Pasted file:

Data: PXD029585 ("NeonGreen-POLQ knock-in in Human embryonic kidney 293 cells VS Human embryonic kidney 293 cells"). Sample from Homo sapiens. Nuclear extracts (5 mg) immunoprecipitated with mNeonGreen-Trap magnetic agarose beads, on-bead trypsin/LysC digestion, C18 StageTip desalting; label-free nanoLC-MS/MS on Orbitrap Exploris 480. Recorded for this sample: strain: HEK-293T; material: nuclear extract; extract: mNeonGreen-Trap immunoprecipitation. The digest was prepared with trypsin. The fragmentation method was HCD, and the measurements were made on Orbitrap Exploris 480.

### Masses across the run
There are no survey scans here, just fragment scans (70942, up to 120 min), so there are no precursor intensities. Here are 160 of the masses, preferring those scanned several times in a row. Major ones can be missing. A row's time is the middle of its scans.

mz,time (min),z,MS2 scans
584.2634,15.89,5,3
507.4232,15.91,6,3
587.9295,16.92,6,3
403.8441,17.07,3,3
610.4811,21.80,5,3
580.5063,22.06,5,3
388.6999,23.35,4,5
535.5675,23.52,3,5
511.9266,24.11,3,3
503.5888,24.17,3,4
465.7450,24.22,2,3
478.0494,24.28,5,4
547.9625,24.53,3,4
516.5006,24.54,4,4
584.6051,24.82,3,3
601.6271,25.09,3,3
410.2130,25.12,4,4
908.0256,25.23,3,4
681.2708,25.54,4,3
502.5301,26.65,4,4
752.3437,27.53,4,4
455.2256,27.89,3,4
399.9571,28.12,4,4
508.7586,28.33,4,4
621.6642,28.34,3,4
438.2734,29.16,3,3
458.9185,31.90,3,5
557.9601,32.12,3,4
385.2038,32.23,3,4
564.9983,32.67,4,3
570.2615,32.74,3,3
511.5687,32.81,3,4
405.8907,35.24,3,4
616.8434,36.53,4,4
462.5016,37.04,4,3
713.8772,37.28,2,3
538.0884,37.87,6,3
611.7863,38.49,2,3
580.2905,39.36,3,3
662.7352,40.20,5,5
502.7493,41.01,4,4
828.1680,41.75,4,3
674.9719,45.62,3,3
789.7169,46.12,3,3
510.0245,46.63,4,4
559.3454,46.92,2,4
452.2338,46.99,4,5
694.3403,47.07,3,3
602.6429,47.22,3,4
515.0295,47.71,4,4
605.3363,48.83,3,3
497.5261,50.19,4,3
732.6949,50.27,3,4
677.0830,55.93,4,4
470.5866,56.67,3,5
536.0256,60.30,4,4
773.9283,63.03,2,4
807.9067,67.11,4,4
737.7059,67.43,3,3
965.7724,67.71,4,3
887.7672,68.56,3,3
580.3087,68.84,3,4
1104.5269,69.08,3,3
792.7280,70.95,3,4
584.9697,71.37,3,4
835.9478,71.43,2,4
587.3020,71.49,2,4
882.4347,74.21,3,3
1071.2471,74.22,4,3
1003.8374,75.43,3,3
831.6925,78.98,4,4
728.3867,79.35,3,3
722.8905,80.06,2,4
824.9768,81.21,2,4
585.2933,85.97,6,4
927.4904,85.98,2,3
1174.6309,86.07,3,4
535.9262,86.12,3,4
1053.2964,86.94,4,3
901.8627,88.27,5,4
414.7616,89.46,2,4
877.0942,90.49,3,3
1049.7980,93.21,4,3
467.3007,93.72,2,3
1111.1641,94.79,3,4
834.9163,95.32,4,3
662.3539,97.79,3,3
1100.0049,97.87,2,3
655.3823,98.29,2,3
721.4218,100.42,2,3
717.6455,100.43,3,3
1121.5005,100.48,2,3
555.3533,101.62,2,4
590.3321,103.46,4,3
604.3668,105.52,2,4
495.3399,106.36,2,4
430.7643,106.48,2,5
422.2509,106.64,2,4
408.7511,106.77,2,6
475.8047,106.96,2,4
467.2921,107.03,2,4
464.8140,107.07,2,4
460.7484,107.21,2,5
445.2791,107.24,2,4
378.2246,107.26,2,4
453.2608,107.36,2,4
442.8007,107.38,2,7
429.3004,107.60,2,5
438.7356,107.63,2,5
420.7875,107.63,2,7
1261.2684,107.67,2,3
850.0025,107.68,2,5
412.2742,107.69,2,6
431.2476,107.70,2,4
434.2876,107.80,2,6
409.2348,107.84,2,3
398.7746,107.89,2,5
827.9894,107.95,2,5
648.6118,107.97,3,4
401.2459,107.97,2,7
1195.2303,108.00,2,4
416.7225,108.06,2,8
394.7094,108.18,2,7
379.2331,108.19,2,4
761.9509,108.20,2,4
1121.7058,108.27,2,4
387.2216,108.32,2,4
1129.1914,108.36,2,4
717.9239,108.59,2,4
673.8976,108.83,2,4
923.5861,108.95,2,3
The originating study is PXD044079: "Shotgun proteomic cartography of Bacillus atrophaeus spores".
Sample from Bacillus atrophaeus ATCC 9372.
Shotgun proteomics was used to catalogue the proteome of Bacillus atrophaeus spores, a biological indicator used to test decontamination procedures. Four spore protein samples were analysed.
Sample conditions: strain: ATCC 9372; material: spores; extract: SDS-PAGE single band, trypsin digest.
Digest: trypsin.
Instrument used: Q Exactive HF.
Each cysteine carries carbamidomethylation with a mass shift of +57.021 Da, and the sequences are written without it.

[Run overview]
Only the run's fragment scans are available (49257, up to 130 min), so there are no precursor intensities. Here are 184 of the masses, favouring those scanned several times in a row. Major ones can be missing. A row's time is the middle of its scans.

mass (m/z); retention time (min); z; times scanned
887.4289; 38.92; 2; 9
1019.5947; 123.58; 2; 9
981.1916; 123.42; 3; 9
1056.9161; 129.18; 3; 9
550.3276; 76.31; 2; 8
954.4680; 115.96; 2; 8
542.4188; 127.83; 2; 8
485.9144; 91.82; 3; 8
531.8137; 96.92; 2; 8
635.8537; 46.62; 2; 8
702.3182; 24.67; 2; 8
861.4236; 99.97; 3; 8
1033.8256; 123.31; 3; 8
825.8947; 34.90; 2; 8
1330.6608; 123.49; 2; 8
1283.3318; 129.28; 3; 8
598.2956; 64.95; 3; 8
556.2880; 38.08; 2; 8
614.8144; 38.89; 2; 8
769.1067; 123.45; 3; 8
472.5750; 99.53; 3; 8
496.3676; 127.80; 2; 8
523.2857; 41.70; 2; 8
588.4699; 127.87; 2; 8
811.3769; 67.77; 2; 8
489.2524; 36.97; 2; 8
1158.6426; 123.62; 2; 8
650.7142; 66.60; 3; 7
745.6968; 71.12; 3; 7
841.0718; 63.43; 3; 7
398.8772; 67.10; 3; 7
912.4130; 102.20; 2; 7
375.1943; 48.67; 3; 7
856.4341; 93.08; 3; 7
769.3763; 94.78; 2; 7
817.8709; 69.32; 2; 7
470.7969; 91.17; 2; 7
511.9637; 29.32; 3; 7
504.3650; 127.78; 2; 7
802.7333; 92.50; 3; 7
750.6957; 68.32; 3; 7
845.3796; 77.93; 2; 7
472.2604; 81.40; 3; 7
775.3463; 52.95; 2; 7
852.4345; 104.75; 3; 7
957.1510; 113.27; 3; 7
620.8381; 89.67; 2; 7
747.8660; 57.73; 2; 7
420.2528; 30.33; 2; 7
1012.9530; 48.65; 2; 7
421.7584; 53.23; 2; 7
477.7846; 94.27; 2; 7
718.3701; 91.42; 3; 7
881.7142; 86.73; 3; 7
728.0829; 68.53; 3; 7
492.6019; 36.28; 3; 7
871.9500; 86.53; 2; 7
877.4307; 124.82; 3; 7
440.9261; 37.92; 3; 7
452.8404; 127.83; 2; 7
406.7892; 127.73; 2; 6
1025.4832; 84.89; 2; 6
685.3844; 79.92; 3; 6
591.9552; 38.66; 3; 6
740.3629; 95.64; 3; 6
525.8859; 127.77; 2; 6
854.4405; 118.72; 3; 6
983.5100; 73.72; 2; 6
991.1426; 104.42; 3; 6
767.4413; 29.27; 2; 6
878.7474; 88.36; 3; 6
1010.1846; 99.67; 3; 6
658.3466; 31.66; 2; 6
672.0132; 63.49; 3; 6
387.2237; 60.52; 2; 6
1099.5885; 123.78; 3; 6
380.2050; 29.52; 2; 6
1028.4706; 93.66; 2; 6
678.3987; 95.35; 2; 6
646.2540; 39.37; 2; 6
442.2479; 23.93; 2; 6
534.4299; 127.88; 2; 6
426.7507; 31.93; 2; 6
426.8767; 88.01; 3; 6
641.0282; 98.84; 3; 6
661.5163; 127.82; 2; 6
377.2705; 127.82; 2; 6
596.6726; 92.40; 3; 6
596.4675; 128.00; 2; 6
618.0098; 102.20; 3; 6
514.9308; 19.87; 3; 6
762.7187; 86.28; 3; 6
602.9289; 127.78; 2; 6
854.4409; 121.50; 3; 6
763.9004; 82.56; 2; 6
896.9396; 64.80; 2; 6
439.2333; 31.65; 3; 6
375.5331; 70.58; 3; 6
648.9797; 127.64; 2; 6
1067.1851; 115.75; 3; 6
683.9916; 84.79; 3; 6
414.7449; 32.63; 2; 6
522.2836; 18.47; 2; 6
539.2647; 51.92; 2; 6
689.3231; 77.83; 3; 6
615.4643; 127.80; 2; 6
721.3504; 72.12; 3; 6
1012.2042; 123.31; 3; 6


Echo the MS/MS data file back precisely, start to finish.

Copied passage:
Data: PXD029585 ("NeonGreen-POLQ knock-in in Human embryonic kidney 293 cells VS Human embryonic kidney 293 cells"). Sample from Homo sapiens. Nuclear extracts (5 mg) immunoprecipitated with mNeonGreen-Trap magnetic agarose beads, on-bead trypsin/LysC digestion, C18 StageTip desalting; label-free nanoLC-MS/MS on Orbitrap Exploris 480. Recorded for this sample: strain: HEK-293T; material: nuclear extract; extract: mNeonGreen-Trap immunoprecipitation. The digest was prepared with trypsin. The fragmentation method was HCD, and the measurements were made on Orbitrap Exploris 480.

### Masses across the run
There are no survey scans here, just fragment scans (70942, up to 120 min), so there are no precursor intensities. Here are 160 of the masses, preferring those scanned several times in a row. Major ones can be missing. A row's time is the middle of its scans.

mz,time (min),z,MS2 scans
584.2634,15.89,5,3
507.4232,15.91,6,3
587.9295,16.92,6,3
403.8441,17.07,3,3
610.4811,21.80,5,3
580.5063,22.06,5,3
388.6999,23.35,4,5
535.5675,23.52,3,5
511.9266,24.11,3,3
503.5888,24.17,3,4
465.7450,24.22,2,3
478.0494,24.28,5,4
547.9625,24.53,3,4
516.5006,24.54,4,4
584.6051,24.82,3,3
601.6271,25.09,3,3
410.2130,25.12,4,4
908.0256,25.23,3,4
681.2708,25.54,4,3
502.5301,26.65,4,4
752.3437,27.53,4,4
455.2256,27.89,3,4
399.9571,28.12,4,4
508.7586,28.33,4,4
621.6642,28.34,3,4
438.2734,29.16,3,3
458.9185,31.90,3,5
557.9601,32.12,3,4
385.2038,32.23,3,4
564.9983,32.67,4,3
570.2615,32.74,3,3
511.5687,32.81,3,4
405.8907,35.24,3,4
616.8434,36.53,4,4
462.5016,37.04,4,3
713.8772,37.28,2,3
538.0884,37.87,6,3
611.7863,38.49,2,3
580.2905,39.36,3,3
662.7352,40.20,5,5
502.7493,41.01,4,4
828.1680,41.75,4,3
674.9719,45.62,3,3
789.7169,46.12,3,3
510.0245,46.63,4,4
559.3454,46.92,2,4
452.2338,46.99,4,5
694.3403,47.07,3,3
602.6429,47.22,3,4
515.0295,47.71,4,4
605.3363,48.83,3,3
497.5261,50.19,4,3
732.6949,50.27,3,4
677.0830,55.93,4,4
470.5866,56.67,3,5
536.0256,60.30,4,4
773.9283,63.03,2,4
807.9067,67.11,4,4
737.7059,67.43,3,3
965.7724,67.71,4,3
887.7672,68.56,3,3
580.3087,68.84,3,4
1104.5269,69.08,3,3
792.7280,70.95,3,4
584.9697,71.37,3,4
835.9478,71.43,2,4
587.3020,71.49,2,4
882.4347,74.21,3,3
1071.2471,74.22,4,3
1003.8374,75.43,3,3
831.6925,78.98,4,4
728.3867,79.35,3,3
722.8905,80.06,2,4
824.9768,81.21,2,4
585.2933,85.97,6,4
927.4904,85.98,2,3
1174.6309,86.07,3,4
535.9262,86.12,3,4
1053.2964,86.94,4,3
901.8627,88.27,5,4
414.7616,89.46,2,4
877.0942,90.49,3,3
1049.7980,93.21,4,3
467.3007,93.72,2,3
1111.1641,94.79,3,4
834.9163,95.32,4,3
662.3539,97.79,3,3
1100.0049,97.87,2,3
655.3823,98.29,2,3
721.4218,100.42,2,3
717.6455,100.43,3,3
1121.5005,100.48,2,3
555.3533,101.62,2,4
590.3321,103.46,4,3
604.3668,105.52,2,4
495.3399,106.36,2,4
430.7643,106.48,2,5
422.2509,106.64,2,4
408.7511,106.77,2,6
475.8047,106.96,2,4
467.2921,107.03,2,4
464.8140,107.07,2,4
460.7484,107.21,2,5
445.2791,107.24,2,4
378.2246,107.26,2,4
453.2608,107.36,2,4
442.8007,107.38,2,7
429.3004,107.60,2,5
438.7356,107.63,2,5
420.7875,107.63,2,7
1261.2684,107.67,2,3
850.0025,107.68,2,5
412.2742,107.69,2,6
431.2476,107.70,2,4
434.2876,107.80,2,6
409.2348,107.84,2,3
398.7746,107.89,2,5
827.9894,107.95,2,5
648.6118,107.97,3,4
401.2459,107.97,2,7
1195.2303,108.00,2,4
416.7225,108.06,2,8
394.7094,108.18,2,7
379.2331,108.19,2,4
761.9509,108.20,2,4
1121.7058,108.27,2,4
387.2216,108.32,2,4
1129.1914,108.36,2,4
717.9239,108.59,2,4
673.8976,108.83,2,4
923.5861,108.95,2,3
The originating study is PXD044079: "Shotgun proteomic cartography of Bacillus atrophaeus spores".
Sample from Bacillus atrophaeus ATCC 9372.
Shotgun proteomics was used to catalogue the proteome of Bacillus atrophaeus spores, a biological indicator used to test decontamination procedures. Four spore protein samples were analysed.
Sample conditions: strain: ATCC 9372; material: spores; extract: SDS-PAGE single band, trypsin digest.
Digest: trypsin.
Instrument used: Q Exactive HF.
Each cysteine carries carbamidomethylation with a mass shift of +57.021 Da, and the sequences are written without it.

[Run overview]
Only the run's fragment scans are available (49257, up to 130 min), so there are no precursor intensities. Here are 184 of the masses, favouring those scanned several times in a row. Major ones can be missing. A row's time is the middle of its scans.

mass (m/z); retention time (min); z; times scanned
887.4289; 38.92; 2; 9
1019.5947; 123.58; 2; 9
981.1916; 123.42; 3; 9
1056.9161; 129.18; 3; 9
550.3276; 76.31; 2; 8
954.4680; 115.96; 2; 8
542.4188; 127.83; 2; 8
485.9144; 91.82; 3; 8
531.8137; 96.92; 2; 8
635.8537; 46.62; 2; 8
702.3182; 24.67; 2; 8
861.4236; 99.97; 3; 8
1033.8256; 123.31; 3; 8
825.8947; 34.90; 2; 8
1330.6608; 123.49; 2; 8
1283.3318; 129.28; 3; 8
598.2956; 64.95; 3; 8
556.2880; 38.08; 2; 8
614.8144; 38.89; 2; 8
769.1067; 123.45; 3; 8
472.5750; 99.53; 3; 8
496.3676; 127.80; 2; 8
523.2857; 41.70; 2; 8
588.4699; 127.87; 2; 8
811.3769; 67.77; 2; 8
489.2524; 36.97; 2; 8
1158.6426; 123.62; 2; 8
650.7142; 66.60; 3; 7
745.6968; 71.12; 3; 7
841.0718; 63.43; 3; 7
398.8772; 67.10; 3; 7
912.4130; 102.20; 2; 7
375.1943; 48.67; 3; 7
856.4341; 93.08; 3; 7
769.3763; 94.78; 2; 7
817.8709; 69.32; 2; 7
470.7969; 91.17; 2; 7
511.9637; 29.32; 3; 7
504.3650; 127.78; 2; 7
802.7333; 92.50; 3; 7
750.6957; 68.32; 3; 7
845.3796; 77.93; 2; 7
472.2604; 81.40; 3; 7
775.3463; 52.95; 2; 7
852.4345; 104.75; 3; 7
957.1510; 113.27; 3; 7
620.8381; 89.67; 2; 7
747.8660; 57.73; 2; 7
420.2528; 30.33; 2; 7
1012.9530; 48.65; 2; 7
421.7584; 53.23; 2; 7
477.7846; 94.27; 2; 7
718.3701; 91.42; 3; 7
881.7142; 86.73; 3; 7
728.0829; 68.53; 3; 7
492.6019; 36.28; 3; 7
871.9500; 86.53; 2; 7
877.4307; 124.82; 3; 7
440.9261; 37.92; 3; 7
452.8404; 127.83; 2; 7
406.7892; 127.73; 2; 6
1025.4832; 84.89; 2; 6
685.3844; 79.92; 3; 6
591.9552; 38.66; 3; 6
740.3629; 95.64; 3; 6
525.8859; 127.77; 2; 6
854.4405; 118.72; 3; 6
983.5100; 73.72; 2; 6
991.1426; 104.42; 3; 6
767.4413; 29.27; 2; 6
878.7474; 88.36; 3; 6
1010.1846; 99.67; 3; 6
658.3466; 31.66; 2; 6
672.0132; 63.49; 3; 6
387.2237; 60.52; 2; 6
1099.5885; 123.78; 3; 6
380.2050; 29.52; 2; 6
1028.4706; 93.66; 2; 6
678.3987; 95.35; 2; 6
646.2540; 39.37; 2; 6
442.2479; 23.93; 2; 6
534.4299; 127.88; 2; 6
426.7507; 31.93; 2; 6
426.8767; 88.01; 3; 6
641.0282; 98.84; 3; 6
661.5163; 127.82; 2; 6
377.2705; 127.82; 2; 6
596.6726; 92.40; 3; 6
596.4675; 128.00; 2; 6
618.0098; 102.20; 3; 6
514.9308; 19.87; 3; 6
762.7187; 86.28; 3; 6
602.9289; 127.78; 2; 6
854.4409; 121.50; 3; 6
763.9004; 82.56; 2; 6
896.9396; 64.80; 2; 6
439.2333; 31.65; 3; 6
375.5331; 70.58; 3; 6
648.9797; 127.64; 2; 6
1067.1851; 115.75; 3; 6
683.9916; 84.79; 3; 6
414.7449; 32.63; 2; 6
522.2836; 18.47; 2; 6
539.2647; 51.92; 2; 6
689.3231; 77.83; 3; 6
615.4643; 127.80; 2; 6
721.3504; 72.12; 3; 6
1012.2042; 123.31; 3; 6